Germany continues to set the pace in the race to deploy private 5G networks that increase efficiency and deliver new enterprise applications, especially in the manufacturing sector. In a week when regulator Bundesnetzagentur announced that 123 spectrum licences for private 5G campus networks had been awarded, a €1bn wafer fab built by Bosch for automotive chips was officially opened by German chancellor Angela Merkel.
“The new Bosch wafer fab will boost our capacity in microelectronics. Microelectronics is the basis for nearly every promising technology, for applications of artificial intelligence, for quantum computing, and for automated and connected driving – which is also a Bosch specialty,” said Merkel. “The new wafer fab is the single largest investment in the company’s history. The very latest methods of data-driven continuous improvement in production make the Dresden plant a smart factory.”
Bosch was at pains to highlight the pivotal role that will be played by its private 5G network at the fab for automated production. Bosch has been arguably the greatest cheerleader for 5G private networks, which has been a mixed blessing for mobile operators. The company has consistently underlined its commitment to deployment of 5G across all its 250 factories worldwide without involvement of any operators.
In Germany Bosch has been working with Nokia, which has been more committed to bypassing its traditional operator customers in the private enterprise sector than its Nordic competitor Ericsson. Bosch went live in partnership with Nokia at its factory in Stuttgart-Feuerbach in November 2020, followed by another at its research campus in Renningen. It was among the very first to acquire a ‘vertical’ spectrum license from regulator BNetzA, to run factory operations in local chunks of the 3.7-3.8 GHz band in Germany.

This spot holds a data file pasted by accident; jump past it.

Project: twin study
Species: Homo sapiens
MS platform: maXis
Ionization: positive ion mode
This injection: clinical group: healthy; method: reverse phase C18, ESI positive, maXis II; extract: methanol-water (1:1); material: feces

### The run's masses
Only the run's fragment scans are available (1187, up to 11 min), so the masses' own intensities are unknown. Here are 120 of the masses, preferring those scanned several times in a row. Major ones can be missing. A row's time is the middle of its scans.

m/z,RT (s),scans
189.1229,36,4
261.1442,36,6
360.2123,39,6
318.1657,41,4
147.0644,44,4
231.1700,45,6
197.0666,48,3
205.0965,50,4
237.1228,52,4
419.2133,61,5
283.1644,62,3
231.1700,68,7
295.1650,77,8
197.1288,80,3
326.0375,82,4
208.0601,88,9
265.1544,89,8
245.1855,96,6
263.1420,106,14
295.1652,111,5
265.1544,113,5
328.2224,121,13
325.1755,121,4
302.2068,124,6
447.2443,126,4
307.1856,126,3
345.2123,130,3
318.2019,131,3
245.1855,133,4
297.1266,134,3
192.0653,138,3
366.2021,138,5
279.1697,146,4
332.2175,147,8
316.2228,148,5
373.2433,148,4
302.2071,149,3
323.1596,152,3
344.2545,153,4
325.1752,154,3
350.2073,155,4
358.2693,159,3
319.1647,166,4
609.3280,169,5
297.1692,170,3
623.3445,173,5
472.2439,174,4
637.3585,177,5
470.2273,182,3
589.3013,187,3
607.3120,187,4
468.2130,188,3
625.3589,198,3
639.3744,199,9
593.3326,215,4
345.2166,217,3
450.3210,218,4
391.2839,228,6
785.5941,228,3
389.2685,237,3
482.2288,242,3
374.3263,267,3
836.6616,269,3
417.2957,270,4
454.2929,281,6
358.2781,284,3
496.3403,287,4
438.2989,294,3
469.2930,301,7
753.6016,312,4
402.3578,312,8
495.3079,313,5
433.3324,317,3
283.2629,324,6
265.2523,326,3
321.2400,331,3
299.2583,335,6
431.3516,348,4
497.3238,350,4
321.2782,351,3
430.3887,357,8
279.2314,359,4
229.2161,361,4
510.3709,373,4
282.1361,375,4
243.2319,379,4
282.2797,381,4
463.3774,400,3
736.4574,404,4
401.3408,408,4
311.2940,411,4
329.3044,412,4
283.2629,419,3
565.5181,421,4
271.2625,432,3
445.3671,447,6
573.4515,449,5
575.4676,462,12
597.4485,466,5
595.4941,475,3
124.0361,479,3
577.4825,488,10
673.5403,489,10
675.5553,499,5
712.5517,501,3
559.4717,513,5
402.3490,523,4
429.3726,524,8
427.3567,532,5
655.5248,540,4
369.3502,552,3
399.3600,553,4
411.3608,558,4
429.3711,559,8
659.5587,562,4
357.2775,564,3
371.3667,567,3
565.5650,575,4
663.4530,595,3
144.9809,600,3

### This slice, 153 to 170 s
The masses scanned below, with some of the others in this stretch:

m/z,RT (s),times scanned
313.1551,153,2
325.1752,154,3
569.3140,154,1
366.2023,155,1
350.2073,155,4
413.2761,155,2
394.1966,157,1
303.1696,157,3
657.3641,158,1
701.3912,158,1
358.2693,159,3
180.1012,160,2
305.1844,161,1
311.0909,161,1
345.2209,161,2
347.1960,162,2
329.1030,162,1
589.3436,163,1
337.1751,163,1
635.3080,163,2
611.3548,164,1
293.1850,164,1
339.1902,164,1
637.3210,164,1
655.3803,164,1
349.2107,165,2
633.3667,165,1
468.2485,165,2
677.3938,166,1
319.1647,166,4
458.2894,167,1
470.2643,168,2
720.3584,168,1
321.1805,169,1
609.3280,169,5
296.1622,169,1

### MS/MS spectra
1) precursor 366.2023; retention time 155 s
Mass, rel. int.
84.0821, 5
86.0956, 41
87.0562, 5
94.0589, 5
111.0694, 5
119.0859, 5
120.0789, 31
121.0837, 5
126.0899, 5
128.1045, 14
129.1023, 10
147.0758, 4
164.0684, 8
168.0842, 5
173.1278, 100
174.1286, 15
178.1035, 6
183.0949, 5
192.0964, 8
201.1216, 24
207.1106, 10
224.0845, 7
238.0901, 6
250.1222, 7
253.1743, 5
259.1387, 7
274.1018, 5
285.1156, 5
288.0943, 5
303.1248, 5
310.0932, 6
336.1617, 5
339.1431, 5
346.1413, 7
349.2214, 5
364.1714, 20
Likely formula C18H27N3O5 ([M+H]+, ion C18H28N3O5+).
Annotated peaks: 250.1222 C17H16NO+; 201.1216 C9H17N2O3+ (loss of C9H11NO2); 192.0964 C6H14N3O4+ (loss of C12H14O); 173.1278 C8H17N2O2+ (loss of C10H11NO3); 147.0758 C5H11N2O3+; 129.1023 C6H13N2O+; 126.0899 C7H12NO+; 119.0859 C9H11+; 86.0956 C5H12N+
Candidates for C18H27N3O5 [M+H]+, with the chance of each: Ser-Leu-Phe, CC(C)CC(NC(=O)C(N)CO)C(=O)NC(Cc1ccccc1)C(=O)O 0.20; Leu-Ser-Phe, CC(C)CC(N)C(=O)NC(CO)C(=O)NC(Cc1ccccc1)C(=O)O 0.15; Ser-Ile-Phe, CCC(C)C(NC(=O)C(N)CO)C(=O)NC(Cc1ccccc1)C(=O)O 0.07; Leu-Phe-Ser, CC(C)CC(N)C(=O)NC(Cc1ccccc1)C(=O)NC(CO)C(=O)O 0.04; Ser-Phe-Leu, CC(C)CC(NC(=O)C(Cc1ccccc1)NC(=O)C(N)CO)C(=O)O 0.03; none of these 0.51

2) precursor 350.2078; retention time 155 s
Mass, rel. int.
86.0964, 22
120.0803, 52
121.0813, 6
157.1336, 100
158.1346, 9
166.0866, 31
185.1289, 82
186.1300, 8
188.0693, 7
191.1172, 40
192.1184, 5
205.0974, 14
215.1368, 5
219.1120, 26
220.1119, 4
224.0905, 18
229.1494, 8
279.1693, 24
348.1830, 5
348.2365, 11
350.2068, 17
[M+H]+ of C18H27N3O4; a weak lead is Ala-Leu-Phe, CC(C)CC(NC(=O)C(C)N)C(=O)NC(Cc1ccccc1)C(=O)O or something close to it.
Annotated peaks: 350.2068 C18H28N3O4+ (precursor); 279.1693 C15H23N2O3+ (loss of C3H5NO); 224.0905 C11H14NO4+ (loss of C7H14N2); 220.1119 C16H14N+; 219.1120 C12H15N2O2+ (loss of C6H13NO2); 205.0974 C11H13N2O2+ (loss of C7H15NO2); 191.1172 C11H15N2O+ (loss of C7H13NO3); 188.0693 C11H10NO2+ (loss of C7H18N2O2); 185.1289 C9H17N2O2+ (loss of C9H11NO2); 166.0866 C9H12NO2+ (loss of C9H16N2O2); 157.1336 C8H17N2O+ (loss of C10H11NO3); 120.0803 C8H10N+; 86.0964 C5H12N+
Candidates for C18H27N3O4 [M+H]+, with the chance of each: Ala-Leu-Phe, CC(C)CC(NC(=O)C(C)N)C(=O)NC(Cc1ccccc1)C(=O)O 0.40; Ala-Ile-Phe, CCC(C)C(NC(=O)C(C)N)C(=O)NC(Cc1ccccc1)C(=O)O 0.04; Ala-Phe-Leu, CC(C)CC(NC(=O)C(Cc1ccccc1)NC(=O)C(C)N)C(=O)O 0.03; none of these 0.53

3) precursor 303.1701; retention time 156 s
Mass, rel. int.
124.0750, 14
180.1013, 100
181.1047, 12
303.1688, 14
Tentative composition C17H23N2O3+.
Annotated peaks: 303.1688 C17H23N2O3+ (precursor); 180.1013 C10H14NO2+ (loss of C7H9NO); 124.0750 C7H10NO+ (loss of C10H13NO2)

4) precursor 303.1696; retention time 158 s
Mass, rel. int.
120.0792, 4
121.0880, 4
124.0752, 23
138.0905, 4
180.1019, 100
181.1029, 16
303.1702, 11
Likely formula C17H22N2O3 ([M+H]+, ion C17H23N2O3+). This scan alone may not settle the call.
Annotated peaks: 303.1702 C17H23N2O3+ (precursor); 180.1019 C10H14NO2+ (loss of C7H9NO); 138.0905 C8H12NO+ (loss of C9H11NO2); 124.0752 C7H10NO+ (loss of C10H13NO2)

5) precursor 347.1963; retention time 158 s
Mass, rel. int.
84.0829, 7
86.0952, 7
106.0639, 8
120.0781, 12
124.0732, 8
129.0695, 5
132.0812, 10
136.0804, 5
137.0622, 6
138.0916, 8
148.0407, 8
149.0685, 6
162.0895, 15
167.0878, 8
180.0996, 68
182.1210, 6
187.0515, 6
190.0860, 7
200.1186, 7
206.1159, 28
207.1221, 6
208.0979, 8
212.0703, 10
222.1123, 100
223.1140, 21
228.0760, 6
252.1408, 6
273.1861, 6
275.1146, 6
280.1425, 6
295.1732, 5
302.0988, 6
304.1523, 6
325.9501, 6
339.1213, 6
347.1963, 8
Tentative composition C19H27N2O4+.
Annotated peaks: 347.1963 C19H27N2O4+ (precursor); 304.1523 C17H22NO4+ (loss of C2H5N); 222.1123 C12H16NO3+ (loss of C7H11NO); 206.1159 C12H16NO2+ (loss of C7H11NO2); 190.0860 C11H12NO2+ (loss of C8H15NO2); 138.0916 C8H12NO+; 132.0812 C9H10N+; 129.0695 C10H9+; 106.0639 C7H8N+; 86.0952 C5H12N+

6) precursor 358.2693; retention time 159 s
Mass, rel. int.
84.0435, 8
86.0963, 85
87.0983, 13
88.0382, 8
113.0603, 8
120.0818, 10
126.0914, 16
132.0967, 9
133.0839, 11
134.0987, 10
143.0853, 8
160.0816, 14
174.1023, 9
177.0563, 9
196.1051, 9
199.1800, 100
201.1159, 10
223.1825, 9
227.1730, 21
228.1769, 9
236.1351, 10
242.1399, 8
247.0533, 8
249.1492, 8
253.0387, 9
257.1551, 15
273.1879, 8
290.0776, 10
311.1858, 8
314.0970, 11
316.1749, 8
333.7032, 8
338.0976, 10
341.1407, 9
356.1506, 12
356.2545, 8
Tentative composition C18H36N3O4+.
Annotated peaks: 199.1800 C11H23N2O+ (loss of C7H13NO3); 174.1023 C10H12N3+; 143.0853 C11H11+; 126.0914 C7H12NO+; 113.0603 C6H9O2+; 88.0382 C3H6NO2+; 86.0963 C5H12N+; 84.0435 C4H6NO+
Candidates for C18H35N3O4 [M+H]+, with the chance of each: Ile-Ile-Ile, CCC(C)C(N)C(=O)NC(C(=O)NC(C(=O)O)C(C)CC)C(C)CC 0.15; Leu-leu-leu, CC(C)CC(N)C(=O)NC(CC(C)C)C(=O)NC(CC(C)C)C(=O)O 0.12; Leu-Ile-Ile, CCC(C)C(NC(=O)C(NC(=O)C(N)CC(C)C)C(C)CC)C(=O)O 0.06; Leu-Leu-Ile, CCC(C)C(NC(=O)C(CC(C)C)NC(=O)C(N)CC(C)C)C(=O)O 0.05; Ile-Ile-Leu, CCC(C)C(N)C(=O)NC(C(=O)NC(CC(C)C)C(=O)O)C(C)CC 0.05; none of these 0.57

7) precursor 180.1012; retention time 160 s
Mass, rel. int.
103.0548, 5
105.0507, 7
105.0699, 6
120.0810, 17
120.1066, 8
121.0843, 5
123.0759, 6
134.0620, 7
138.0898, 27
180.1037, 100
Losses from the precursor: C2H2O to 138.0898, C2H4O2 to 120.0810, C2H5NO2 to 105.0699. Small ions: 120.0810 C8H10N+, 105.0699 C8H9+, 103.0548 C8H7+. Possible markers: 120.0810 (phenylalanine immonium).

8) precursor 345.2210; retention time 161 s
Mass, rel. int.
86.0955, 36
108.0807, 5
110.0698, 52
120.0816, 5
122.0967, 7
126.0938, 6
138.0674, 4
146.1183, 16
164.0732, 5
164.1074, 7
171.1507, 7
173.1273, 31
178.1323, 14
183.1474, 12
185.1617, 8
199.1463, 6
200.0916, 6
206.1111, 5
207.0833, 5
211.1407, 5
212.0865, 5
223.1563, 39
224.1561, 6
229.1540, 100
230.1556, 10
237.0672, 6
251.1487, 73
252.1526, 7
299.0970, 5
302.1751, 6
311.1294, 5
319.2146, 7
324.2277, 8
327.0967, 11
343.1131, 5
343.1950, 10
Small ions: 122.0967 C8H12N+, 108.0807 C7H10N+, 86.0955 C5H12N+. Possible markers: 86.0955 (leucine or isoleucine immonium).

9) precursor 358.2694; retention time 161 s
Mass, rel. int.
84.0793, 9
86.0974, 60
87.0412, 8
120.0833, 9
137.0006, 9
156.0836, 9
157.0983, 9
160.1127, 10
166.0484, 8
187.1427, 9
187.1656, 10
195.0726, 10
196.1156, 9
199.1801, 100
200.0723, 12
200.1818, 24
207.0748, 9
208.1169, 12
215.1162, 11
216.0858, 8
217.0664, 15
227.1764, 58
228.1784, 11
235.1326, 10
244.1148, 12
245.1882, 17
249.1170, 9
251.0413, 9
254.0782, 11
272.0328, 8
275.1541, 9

The country’s automotive sector generally has been pushing ahead with private 5G networks. Apart from Bosch as the world’s biggest automotive parts maker, Audi, BMW, Daimler, Mercedes-Benz and Porsche, are all among early deployers. The telecoms sector itself has also been quick on the draw, with LS Telcom, NTT Data, Telefónica, Deutsche Telekom’s T-Systems and Verizon Germany among those to deploy private 5G networks in the country, as well as Huawei on the vendor side. 5G spectrum licence holders in Germany also include universities and research organizations such as the Fraunhofer institutes.
Japan, as another major manufacturing nation, has also been pushing ahead with industrial 5G private networks, although not quite as fast as Germany. Fujitsu was first off in February 2020 when it was awarded a private provisional license by the Kanto Bureau of Telecommunications, followed by verification of the technology at its Shin-Kawasaki Technology Square office in Kawasaki.
Again, Nokia has been in the thick of things, working with local systems integrator NS Solutions (NSSOL) on various projects including deployment of an industrial-grade private wireless network at Toyota’s manufacturing design center in Fukuoka. NSSOL has been selected by Toyota Production Engineering Corporation (TPEC) to deploy an industrial-grade private wireless network at its manufacturing design center in Fukuoka, Japan. This began with LTE but was followed by upgrade to 5G across the company’s manufacturing sites for a variety of industrial IoT process control applications requiring ultra-low latency.